A cavity beneath the Antarctic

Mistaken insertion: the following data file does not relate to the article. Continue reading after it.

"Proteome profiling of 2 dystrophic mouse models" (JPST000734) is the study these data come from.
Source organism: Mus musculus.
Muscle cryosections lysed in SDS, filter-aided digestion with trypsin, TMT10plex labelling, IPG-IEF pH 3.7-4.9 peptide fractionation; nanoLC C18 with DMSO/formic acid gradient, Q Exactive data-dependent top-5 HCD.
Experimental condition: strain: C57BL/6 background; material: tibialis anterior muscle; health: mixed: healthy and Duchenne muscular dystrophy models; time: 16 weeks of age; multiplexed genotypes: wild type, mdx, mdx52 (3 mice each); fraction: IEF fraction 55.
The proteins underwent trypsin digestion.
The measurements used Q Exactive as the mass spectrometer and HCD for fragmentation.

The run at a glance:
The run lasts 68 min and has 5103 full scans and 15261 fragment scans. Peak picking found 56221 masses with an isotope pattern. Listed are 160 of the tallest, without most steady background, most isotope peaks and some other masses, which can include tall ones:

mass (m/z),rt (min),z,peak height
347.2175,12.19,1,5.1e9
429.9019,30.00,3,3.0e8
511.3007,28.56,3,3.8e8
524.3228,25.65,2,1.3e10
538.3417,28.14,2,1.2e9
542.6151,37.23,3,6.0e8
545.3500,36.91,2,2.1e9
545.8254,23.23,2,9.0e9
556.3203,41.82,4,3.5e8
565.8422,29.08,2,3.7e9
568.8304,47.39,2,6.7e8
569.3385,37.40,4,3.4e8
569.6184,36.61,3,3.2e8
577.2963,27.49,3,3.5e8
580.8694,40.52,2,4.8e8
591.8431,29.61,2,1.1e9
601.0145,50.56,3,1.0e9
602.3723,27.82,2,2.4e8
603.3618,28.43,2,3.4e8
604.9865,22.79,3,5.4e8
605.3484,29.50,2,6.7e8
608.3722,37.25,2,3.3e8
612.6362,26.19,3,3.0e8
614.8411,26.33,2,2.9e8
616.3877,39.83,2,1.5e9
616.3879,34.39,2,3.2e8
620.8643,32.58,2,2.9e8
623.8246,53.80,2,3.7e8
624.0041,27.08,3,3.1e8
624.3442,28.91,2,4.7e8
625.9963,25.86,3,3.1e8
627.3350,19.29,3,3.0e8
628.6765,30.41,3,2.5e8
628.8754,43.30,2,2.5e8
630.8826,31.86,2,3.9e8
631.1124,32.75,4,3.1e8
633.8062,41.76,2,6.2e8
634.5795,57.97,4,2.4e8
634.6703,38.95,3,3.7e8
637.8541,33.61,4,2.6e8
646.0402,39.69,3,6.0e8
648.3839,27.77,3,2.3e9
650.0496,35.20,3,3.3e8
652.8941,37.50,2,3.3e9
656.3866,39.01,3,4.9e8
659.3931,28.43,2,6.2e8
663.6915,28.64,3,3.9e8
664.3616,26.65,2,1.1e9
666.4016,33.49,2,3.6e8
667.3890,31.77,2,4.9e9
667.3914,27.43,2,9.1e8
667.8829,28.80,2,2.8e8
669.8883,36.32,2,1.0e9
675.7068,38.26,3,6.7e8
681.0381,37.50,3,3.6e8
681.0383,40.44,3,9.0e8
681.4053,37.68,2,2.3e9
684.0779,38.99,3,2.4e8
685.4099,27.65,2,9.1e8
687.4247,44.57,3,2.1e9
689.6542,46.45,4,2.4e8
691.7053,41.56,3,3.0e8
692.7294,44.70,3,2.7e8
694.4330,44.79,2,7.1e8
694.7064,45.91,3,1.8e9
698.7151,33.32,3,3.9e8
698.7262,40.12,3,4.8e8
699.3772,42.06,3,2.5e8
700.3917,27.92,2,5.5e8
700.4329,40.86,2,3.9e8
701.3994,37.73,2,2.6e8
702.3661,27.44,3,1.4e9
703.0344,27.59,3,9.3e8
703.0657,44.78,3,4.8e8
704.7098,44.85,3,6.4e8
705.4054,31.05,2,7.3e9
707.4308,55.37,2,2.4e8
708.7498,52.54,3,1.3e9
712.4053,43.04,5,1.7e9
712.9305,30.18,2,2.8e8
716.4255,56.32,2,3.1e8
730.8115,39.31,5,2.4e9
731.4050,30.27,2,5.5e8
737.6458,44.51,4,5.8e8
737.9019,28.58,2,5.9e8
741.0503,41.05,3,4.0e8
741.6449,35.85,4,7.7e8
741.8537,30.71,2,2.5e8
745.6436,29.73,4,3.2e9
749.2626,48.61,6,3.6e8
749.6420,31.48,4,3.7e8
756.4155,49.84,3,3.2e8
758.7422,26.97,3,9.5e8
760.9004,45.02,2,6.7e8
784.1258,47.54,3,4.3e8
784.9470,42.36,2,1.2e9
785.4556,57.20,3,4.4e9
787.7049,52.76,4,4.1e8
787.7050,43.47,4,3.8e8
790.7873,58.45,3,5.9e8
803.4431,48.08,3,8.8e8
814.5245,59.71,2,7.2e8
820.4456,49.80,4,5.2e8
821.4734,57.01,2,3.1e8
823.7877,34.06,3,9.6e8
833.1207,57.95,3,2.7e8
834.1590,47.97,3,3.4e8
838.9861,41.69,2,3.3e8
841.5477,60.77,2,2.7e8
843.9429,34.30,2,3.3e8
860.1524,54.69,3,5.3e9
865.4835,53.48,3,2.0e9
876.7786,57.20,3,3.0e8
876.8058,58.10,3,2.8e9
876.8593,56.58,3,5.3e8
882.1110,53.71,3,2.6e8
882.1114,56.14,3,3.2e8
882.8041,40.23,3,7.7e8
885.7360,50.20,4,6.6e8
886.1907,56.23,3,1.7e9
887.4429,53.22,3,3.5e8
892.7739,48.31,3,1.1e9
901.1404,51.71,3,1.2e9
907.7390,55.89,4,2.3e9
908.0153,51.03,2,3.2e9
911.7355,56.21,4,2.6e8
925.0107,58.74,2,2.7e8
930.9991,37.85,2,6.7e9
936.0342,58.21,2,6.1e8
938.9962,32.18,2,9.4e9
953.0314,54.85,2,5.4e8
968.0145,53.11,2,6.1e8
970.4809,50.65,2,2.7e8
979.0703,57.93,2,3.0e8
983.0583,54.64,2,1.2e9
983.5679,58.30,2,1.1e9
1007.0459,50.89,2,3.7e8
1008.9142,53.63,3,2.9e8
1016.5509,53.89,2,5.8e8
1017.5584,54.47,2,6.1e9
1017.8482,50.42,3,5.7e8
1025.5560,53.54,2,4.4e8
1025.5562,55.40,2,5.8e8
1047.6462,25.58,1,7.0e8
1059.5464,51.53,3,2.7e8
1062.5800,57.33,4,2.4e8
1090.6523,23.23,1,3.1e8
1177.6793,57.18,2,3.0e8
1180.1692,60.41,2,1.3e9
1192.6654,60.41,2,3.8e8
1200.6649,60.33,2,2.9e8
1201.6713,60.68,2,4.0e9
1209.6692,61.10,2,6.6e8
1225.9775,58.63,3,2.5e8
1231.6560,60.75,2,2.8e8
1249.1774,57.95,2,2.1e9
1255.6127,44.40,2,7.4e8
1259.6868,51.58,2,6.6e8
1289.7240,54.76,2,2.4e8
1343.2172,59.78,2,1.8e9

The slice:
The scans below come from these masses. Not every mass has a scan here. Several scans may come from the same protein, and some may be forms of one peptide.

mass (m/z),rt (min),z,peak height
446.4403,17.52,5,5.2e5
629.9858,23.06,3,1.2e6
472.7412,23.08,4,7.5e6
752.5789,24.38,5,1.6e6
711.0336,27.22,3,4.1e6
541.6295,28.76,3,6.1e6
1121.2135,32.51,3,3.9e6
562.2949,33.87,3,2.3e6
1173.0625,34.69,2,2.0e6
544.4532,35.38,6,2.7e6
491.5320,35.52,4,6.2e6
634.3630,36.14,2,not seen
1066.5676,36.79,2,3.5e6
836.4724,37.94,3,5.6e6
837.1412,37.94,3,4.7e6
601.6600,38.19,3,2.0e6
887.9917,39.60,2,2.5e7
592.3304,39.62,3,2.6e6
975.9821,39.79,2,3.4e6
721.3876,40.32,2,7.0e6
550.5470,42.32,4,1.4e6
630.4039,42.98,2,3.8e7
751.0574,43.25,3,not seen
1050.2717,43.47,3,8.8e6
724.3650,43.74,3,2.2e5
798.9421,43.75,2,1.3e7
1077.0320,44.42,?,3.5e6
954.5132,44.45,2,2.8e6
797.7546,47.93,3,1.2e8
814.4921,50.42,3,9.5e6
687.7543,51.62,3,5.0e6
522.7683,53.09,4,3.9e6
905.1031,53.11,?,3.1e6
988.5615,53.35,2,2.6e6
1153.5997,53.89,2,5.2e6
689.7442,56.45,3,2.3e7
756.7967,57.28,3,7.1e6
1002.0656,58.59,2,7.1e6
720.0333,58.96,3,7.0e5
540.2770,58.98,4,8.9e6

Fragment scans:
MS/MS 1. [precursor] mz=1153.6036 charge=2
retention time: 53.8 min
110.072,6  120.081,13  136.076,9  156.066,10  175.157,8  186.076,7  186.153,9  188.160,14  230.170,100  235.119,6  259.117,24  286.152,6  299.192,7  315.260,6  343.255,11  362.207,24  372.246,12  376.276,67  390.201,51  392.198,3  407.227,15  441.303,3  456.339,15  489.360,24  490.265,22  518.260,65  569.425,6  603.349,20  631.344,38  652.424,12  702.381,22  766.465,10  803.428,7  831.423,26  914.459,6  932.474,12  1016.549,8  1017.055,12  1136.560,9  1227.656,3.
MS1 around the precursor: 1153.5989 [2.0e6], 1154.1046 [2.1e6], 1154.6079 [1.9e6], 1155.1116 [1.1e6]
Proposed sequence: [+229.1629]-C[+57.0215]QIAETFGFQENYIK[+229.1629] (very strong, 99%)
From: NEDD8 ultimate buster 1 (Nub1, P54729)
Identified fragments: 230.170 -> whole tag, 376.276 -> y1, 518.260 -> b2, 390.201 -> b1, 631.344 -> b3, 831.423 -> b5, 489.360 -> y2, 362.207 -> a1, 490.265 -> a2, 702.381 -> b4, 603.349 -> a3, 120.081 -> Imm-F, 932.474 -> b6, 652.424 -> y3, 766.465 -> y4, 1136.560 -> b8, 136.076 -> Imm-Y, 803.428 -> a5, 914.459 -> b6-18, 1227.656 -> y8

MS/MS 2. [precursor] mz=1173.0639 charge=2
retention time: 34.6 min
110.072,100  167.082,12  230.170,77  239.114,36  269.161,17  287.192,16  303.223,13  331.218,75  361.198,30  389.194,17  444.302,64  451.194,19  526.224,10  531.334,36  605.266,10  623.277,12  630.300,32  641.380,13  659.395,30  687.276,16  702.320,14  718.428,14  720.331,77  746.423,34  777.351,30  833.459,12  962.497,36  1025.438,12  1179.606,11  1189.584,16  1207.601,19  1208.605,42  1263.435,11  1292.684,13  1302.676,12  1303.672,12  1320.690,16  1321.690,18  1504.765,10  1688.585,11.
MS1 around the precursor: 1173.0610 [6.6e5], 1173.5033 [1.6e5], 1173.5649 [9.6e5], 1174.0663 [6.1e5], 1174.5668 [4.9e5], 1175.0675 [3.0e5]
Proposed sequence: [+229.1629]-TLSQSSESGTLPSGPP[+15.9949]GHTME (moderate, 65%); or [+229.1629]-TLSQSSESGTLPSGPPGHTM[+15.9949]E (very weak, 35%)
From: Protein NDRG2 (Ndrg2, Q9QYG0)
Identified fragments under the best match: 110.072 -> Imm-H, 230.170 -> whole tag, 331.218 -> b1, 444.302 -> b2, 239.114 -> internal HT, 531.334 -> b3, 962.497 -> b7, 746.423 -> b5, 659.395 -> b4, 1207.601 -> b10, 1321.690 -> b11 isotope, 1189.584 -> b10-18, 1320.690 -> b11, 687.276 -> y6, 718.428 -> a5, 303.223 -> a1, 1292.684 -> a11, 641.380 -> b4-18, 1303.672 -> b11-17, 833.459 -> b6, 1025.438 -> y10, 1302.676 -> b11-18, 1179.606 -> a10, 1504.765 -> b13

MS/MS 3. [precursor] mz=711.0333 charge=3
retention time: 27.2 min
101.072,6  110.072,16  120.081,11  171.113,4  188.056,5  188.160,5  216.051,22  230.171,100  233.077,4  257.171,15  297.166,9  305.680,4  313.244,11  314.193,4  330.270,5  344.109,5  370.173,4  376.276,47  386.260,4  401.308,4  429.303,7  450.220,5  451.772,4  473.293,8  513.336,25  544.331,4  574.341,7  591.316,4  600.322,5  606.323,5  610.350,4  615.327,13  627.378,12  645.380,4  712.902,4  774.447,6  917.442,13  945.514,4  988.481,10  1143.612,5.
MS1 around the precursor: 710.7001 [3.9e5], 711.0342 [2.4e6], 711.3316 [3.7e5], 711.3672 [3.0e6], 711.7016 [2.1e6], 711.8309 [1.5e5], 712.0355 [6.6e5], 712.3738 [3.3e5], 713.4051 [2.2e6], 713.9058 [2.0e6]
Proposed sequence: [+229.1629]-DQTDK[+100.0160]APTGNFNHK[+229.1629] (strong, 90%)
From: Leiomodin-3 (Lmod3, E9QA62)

Scientists have discovered an enormous cavity beneath one of the Antarctic’s least stable glaciers, raising fears that the continent’s ice sheet will melt even faster than previously predicted. The chamber, in the Thwaites Glacier on the west coast of Antarctica, is nearly 1,000 feet high and covers an area two-thirds the size of Manhattan—large enough to have contained about 14 billion tons of ice. It was found by NASA scientists using satellite data and aircraft equipped with ice-penetrating radar, reports NBCNews.com. Roughly the size of Florida, the Thwaites Glacier already accounts for about 4 percent of global sea-level rise; if it collapses, it will raise sea levels worldwide by more than 2 feet, with catastrophic consequences for coastal communities and cities. The researchers say the cavity is the result of warm ocean water melting the ice shelf from underneath. “It’s a direct impact of climate change on the glacier,” says co-author Eric Rignot, from the University of California, Irvine. Meanwhile, a separate study has warned that at least a third of the glaciers in the Himalayas will melt by 2100—even if the most ambitious climate change targets are met.